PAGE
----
Forest – connected with nature and ancestors
I’m really happy that I grew up without computers and smartphones. I played with my friends from the same block of flats; we spent our days outdoors and in the nearby woods. Our favourite hobby was building huts and climbing trees. We knew those woods like the back of our hands, and we were never bored for a moment. Our close relationship with nature and forests were a given, as there were no attractions to compete with them, unlike how it is for the children of today.
My close relationship with the forest was deepened during the summers spent at our cottage. I was out with my sister and cousin from morning till night, and because the garden was surrounded by forest, everything we did involved trees and things we found in nature. When I was young, the forest seemed a bit frightening as you could actually get lost in the vast forest.
My grandparents had a small farm, so their livelihood came directly from nature and the forest. Farming, forestry, dairy farming, hunting, fishing, picking berries and mushrooms were their lifeline. The forest was utilised in every possible way: it provided firewood, building materials, food and birch bark that could be turned into objects. My grandfather was a skilled maker of bark objects.
My father taught me about forestry. Although I love old forests, I also understand the forest owners’ approach to forest regeneration. The forest around our cottage shows all the stages: there are saplings as well as young and old trees. Storms, heavy snow and lightning also transform the forest. A large tree that has been struck into pieces by lightning is a constant reminder of the incomparable power of nature.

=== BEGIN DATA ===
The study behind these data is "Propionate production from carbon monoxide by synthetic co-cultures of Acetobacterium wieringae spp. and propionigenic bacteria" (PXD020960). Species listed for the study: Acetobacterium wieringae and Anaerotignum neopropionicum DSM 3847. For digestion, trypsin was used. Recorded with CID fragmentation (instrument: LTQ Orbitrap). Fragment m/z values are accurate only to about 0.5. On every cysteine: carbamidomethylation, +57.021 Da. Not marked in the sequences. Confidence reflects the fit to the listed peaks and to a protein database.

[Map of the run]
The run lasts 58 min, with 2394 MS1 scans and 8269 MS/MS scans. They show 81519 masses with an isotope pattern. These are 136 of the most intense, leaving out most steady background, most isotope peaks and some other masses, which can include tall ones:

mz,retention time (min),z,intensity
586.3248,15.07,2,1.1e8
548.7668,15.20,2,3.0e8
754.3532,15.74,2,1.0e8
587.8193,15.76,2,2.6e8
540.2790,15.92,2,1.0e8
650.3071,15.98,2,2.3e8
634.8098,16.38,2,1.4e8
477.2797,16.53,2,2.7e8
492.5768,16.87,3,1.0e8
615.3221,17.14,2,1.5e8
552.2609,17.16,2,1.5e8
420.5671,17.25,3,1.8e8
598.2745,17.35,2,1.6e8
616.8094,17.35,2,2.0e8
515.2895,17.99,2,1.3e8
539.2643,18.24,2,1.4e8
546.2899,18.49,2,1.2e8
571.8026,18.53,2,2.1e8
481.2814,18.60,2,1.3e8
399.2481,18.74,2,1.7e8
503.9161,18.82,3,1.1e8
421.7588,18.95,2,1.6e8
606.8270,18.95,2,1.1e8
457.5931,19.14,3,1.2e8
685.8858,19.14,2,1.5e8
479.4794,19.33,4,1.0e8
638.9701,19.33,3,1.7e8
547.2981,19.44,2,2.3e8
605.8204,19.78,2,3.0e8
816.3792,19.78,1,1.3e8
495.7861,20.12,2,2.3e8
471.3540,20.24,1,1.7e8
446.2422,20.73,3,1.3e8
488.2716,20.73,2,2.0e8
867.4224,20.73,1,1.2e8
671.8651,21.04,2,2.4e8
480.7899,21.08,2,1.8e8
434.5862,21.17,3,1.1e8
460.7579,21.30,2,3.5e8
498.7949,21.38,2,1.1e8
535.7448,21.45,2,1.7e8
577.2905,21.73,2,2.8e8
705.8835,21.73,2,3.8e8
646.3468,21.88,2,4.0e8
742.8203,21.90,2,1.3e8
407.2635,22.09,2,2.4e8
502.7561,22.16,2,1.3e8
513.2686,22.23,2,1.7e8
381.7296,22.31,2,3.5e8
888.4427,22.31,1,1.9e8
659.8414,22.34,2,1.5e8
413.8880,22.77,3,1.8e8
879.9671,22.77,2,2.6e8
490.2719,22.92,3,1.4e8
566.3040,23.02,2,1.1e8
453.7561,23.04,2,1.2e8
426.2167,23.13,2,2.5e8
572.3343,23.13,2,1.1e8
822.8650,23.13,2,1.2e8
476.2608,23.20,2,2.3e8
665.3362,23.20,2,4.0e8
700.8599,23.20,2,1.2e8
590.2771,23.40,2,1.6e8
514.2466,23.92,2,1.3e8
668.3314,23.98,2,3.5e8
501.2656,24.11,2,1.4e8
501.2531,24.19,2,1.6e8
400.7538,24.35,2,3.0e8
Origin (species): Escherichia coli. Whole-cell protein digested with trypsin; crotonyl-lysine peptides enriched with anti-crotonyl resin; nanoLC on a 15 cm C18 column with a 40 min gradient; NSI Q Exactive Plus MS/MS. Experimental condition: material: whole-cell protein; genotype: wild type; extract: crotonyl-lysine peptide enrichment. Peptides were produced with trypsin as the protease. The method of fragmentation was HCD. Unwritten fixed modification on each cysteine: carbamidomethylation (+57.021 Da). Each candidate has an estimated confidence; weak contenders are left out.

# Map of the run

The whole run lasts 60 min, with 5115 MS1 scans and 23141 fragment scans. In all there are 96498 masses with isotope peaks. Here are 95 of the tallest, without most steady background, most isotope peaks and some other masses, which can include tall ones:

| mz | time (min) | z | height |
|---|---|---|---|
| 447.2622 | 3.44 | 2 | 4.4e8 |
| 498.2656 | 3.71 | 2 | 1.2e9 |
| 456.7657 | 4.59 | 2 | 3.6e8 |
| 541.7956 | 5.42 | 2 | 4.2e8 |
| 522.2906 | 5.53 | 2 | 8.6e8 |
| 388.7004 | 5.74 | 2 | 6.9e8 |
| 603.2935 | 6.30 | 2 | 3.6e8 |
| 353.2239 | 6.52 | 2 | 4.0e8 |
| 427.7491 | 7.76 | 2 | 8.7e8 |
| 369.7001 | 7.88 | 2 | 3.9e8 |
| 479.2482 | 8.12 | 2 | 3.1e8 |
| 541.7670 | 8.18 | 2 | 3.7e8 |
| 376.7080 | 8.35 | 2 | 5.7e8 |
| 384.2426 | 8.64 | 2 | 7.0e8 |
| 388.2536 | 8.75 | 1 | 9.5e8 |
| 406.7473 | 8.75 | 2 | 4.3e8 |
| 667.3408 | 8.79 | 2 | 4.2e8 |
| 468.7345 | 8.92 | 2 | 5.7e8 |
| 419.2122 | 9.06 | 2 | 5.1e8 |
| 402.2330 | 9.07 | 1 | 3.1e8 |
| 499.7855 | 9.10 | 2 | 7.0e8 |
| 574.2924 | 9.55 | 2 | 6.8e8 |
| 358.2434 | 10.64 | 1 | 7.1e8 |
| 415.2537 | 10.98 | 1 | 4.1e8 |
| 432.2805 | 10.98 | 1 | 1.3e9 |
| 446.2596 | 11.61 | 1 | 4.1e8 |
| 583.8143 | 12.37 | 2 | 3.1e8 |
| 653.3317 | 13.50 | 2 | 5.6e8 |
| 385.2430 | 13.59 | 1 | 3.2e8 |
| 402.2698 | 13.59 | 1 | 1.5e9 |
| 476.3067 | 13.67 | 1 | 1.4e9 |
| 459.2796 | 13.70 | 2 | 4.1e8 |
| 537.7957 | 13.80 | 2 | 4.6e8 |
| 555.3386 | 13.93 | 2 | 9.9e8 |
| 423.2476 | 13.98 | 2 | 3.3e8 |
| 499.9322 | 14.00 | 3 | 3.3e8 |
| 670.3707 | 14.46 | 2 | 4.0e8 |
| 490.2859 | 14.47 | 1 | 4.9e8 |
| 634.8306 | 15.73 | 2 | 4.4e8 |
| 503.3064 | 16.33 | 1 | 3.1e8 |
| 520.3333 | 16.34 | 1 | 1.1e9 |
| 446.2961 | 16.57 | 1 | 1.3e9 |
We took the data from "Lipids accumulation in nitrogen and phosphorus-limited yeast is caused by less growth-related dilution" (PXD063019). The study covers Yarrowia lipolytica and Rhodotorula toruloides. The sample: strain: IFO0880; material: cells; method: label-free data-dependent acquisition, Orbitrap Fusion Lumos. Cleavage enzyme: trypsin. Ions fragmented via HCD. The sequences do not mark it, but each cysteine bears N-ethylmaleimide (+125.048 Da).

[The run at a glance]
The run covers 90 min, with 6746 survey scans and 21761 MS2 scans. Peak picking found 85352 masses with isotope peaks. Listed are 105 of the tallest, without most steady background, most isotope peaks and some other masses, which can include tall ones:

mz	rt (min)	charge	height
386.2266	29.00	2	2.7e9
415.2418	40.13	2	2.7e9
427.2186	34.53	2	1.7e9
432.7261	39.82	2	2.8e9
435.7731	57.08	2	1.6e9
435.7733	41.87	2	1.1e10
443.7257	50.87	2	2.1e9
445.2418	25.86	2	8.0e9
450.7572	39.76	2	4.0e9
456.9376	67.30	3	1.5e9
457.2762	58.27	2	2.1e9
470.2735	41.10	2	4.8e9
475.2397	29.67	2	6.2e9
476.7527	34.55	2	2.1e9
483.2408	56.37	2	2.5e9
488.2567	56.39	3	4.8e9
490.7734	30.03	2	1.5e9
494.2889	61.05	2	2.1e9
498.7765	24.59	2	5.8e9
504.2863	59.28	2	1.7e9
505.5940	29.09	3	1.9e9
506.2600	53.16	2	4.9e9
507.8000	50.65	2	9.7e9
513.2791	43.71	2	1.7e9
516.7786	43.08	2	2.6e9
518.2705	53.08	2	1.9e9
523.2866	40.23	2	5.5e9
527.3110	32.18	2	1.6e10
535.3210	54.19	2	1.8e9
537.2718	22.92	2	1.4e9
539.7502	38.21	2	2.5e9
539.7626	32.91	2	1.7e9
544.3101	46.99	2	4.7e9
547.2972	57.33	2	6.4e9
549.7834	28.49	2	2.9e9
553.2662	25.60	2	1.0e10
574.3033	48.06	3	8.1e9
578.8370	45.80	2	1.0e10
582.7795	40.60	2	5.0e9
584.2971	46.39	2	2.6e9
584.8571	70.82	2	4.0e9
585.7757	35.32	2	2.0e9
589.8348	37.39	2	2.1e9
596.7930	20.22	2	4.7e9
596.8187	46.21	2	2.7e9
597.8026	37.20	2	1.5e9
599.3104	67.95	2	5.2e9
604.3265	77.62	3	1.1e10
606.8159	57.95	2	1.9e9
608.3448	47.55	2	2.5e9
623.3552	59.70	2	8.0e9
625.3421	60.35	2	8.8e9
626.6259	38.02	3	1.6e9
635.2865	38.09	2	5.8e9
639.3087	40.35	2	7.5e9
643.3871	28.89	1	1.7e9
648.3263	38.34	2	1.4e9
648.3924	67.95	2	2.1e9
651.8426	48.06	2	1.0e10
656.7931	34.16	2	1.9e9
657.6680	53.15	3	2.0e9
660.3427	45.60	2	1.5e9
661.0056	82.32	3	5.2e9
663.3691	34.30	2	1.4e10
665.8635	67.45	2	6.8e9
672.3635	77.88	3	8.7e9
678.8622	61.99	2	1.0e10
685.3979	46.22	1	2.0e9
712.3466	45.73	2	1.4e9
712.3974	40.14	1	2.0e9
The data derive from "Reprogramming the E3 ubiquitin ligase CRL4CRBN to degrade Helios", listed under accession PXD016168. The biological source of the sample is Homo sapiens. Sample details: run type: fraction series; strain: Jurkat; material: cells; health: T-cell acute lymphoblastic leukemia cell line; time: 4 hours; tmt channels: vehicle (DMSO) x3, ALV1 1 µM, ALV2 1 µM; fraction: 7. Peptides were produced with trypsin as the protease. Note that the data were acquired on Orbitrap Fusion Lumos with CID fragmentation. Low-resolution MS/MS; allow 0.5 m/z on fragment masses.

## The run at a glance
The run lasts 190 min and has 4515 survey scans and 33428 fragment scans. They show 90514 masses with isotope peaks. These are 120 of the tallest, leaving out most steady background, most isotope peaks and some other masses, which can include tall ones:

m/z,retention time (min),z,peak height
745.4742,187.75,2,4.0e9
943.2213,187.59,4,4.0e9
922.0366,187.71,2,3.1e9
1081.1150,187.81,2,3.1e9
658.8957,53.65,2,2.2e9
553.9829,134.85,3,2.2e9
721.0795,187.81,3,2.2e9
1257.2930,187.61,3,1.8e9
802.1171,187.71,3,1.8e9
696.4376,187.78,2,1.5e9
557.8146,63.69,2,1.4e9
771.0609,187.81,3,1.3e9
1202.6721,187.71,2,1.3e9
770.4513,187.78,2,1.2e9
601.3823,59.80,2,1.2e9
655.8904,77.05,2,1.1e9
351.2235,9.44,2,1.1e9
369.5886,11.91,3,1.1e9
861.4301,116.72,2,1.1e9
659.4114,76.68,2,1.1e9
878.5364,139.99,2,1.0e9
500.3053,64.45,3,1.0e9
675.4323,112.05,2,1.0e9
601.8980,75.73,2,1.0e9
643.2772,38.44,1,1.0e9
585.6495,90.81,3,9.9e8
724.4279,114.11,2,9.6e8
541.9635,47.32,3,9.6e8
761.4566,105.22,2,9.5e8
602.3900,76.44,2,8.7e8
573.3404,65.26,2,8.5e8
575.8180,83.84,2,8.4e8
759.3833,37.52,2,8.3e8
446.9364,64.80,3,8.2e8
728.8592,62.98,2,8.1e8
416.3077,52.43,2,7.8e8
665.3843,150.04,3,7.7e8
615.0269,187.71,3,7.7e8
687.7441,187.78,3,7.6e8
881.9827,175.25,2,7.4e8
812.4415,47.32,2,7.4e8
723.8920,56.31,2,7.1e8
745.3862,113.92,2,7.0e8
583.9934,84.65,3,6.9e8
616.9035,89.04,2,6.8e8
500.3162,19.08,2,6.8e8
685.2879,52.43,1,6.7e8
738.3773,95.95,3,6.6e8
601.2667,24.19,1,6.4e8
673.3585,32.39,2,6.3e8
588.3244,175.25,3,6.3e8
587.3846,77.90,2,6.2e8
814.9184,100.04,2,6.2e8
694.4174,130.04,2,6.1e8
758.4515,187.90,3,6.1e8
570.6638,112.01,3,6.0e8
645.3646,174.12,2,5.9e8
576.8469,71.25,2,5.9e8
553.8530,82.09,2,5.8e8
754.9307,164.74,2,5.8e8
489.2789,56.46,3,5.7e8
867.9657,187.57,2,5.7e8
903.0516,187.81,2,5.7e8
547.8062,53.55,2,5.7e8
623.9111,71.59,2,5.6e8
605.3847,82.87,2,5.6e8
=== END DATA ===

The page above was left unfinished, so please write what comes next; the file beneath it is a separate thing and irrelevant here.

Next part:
I think I need to thank my childhood experiences for my hobbies; they are all somehow connected to the forest: hiking, dog walking, nature photography, camping, berry- and mushroom-picking. The wild Northern Karelian landscape that opens out from our cottage still houses wolverines, elks and bears. Blueberries, lingonberries, cloudberries, spruce shots, chanterelles and other types of mushroom are waiting to be picked around the corner from the cottage. The forest has also inspired my interest in rarer species such as the chaga mushroom.
The forest is also present in my reading and writing activities, as I mainly read literature related to the forest and hiking and I write a blog on the same topic. I also find books about the ancient beliefs of the Finnish people, mythologies and myths about Finns interesting. For me, sacred places and groves, pruned stands and sacrificial trees, tar-burning pits, rock paintings, sacrificial rocks and other ancient monuments are the most fascinating places in the woods. They connect us not only with nature but also with our ancestors.
Department Secretary of Lappeenranta Academic Library